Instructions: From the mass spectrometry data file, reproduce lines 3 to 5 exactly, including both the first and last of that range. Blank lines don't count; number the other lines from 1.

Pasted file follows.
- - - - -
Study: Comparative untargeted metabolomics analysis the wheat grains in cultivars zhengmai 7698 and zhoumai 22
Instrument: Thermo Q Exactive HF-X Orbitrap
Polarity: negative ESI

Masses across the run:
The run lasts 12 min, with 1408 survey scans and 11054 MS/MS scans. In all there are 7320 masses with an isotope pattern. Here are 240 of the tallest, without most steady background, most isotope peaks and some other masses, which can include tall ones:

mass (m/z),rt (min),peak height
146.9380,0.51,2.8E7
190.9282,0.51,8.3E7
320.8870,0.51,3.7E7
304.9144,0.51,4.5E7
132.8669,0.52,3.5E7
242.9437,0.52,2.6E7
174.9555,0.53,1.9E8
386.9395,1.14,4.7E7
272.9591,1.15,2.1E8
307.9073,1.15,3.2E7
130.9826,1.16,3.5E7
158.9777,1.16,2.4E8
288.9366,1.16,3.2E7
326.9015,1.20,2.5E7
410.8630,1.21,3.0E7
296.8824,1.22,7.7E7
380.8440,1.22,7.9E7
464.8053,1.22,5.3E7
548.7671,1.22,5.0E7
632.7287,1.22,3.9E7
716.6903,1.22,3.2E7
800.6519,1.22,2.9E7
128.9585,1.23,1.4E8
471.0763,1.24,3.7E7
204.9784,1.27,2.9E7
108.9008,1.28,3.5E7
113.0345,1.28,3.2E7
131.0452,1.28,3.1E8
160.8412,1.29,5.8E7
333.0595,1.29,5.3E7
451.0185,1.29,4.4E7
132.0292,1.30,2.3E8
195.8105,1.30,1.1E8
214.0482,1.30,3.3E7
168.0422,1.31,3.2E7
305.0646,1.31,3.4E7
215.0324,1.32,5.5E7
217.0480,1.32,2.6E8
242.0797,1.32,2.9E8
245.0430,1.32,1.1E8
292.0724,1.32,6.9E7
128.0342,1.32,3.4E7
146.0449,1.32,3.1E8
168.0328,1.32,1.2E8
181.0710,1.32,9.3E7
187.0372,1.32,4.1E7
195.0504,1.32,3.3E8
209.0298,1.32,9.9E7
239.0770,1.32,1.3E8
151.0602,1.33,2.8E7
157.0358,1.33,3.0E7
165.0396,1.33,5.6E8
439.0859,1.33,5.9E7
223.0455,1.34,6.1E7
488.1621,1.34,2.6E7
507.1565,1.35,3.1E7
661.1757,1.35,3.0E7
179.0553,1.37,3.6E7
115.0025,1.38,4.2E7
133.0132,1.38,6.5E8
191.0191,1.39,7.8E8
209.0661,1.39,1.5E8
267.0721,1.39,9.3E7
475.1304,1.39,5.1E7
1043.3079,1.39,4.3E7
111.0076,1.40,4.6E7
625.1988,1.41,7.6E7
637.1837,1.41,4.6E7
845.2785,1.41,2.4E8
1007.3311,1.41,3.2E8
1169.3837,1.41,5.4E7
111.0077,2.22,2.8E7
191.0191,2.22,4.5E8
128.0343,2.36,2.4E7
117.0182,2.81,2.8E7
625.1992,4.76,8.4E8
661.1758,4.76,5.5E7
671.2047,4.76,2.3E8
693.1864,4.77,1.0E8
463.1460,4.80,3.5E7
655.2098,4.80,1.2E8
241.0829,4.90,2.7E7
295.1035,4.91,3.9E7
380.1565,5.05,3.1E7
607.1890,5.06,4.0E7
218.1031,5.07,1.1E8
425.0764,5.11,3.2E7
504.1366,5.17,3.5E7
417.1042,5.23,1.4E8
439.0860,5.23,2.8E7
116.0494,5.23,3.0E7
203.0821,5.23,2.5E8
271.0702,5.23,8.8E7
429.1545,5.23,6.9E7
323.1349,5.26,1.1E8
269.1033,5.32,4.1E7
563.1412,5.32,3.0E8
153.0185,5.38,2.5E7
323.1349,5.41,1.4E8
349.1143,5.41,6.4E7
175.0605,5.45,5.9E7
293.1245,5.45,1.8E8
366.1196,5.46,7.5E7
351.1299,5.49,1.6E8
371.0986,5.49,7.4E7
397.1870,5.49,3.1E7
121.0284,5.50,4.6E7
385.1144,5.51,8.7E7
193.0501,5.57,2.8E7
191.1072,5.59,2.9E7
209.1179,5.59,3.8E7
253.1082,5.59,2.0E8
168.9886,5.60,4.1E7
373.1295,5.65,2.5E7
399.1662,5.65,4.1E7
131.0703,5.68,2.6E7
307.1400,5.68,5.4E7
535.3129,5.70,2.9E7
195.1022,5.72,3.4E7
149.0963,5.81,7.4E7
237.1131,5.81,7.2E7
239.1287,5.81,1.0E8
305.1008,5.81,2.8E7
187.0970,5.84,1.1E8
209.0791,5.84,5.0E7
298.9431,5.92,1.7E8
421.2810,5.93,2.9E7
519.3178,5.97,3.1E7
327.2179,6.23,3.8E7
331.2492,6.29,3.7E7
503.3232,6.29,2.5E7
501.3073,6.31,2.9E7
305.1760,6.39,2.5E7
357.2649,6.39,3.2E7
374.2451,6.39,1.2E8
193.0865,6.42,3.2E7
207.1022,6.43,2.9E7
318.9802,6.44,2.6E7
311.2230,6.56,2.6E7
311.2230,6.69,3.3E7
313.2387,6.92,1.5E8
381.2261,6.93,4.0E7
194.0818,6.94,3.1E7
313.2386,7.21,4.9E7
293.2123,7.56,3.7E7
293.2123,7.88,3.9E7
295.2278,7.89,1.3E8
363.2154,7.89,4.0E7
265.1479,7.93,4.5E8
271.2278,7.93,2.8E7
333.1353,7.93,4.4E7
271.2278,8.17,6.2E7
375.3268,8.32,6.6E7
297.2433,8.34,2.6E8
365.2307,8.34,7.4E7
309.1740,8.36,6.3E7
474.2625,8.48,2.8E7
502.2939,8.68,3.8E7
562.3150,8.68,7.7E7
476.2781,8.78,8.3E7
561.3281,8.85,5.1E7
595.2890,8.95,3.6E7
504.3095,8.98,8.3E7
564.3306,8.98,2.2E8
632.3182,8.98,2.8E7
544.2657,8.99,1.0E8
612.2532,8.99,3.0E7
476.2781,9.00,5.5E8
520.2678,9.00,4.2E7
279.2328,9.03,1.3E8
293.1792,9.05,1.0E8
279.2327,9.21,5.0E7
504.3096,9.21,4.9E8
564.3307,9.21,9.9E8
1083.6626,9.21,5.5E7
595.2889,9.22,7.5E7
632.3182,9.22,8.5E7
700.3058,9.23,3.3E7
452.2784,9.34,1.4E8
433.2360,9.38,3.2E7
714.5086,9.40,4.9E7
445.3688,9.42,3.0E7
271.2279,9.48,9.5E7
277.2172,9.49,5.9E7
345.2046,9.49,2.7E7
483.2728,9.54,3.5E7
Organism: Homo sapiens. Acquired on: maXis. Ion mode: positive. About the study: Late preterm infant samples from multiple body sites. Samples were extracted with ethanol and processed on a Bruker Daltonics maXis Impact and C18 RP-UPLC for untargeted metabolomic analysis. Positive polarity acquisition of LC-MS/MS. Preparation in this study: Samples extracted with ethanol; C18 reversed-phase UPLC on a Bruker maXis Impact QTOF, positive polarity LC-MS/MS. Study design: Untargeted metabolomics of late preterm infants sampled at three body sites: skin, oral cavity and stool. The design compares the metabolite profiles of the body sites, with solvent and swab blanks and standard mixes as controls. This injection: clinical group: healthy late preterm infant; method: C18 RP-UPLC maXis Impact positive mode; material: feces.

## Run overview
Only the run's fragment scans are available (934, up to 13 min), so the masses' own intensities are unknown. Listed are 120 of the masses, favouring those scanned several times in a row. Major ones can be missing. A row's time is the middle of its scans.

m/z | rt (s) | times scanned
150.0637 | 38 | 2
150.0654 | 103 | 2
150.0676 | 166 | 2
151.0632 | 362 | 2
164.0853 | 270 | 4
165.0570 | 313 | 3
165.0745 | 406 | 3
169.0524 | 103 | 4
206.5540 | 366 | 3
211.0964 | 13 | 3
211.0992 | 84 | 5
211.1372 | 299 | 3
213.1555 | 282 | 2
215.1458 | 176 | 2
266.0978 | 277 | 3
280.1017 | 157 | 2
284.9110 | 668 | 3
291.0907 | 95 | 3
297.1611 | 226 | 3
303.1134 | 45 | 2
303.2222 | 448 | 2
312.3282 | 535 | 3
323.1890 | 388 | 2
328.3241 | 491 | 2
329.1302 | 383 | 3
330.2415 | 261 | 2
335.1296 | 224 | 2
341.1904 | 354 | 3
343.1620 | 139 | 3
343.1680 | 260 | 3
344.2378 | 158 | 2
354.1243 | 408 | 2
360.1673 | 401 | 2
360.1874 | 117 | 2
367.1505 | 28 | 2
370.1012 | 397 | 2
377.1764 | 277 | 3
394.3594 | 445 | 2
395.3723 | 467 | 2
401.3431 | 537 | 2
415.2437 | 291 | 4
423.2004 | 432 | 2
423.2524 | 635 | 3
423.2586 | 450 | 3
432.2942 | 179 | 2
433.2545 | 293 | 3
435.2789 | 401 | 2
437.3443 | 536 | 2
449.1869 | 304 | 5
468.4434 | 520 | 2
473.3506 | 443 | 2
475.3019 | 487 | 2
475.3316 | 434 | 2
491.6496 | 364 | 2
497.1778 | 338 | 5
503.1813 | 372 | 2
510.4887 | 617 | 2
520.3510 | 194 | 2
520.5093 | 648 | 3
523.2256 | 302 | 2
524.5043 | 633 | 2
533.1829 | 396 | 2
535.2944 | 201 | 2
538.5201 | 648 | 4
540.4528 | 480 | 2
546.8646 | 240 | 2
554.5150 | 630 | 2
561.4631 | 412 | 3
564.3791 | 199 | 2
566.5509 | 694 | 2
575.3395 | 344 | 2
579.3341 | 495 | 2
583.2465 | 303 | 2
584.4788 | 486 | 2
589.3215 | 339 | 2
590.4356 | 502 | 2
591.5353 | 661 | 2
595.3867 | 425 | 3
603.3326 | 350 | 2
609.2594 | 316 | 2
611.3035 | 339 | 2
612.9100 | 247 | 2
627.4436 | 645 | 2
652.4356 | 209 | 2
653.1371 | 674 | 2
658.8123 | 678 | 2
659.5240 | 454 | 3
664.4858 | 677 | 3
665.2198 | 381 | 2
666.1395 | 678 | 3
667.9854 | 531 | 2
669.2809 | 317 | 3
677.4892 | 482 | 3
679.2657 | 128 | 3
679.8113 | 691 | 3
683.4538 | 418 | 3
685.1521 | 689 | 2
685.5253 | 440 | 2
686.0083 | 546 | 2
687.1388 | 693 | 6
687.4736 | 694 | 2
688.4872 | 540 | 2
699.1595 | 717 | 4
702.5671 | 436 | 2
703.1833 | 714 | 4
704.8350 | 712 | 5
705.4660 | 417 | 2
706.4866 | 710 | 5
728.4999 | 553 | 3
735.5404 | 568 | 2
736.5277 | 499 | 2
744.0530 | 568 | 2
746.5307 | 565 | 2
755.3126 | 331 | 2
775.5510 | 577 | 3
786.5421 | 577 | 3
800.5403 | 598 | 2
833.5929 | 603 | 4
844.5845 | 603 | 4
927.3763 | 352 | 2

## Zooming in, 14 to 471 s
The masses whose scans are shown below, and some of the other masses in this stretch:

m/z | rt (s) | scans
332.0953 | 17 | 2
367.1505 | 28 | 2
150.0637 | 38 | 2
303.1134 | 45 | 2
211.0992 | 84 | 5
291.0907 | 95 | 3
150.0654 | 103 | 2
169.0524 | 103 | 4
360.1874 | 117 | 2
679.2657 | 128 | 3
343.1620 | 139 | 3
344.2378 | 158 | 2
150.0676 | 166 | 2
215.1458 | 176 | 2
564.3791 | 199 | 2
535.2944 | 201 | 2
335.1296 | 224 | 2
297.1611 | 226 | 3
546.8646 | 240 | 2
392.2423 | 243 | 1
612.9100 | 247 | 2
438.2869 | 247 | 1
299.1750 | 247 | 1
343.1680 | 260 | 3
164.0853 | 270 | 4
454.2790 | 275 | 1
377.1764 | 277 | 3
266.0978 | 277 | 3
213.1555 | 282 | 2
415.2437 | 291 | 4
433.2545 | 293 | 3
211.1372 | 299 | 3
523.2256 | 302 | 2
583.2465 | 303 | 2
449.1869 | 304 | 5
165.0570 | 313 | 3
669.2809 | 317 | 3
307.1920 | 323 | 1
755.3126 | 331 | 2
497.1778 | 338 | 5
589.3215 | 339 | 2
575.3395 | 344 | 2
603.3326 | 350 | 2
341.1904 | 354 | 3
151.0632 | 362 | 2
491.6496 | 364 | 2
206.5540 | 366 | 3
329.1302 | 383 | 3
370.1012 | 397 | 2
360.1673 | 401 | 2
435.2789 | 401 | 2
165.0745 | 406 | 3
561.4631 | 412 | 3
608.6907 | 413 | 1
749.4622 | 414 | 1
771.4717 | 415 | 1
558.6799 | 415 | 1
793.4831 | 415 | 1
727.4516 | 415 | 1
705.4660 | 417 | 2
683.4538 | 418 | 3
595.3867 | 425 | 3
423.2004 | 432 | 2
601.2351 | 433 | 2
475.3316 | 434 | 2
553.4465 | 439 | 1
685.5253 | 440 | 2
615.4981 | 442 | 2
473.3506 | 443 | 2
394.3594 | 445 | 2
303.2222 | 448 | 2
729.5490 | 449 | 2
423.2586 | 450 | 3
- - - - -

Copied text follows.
Polarity: negative ESI

Masses across the run:
The run lasts 12 min, with 1408 survey scans and 11054 MS/MS scans. In all there are 7320 masses with an isotope pattern. Here are 240 of the tallest, without most steady background, most isotope peaks and some other masses, which can include tall ones: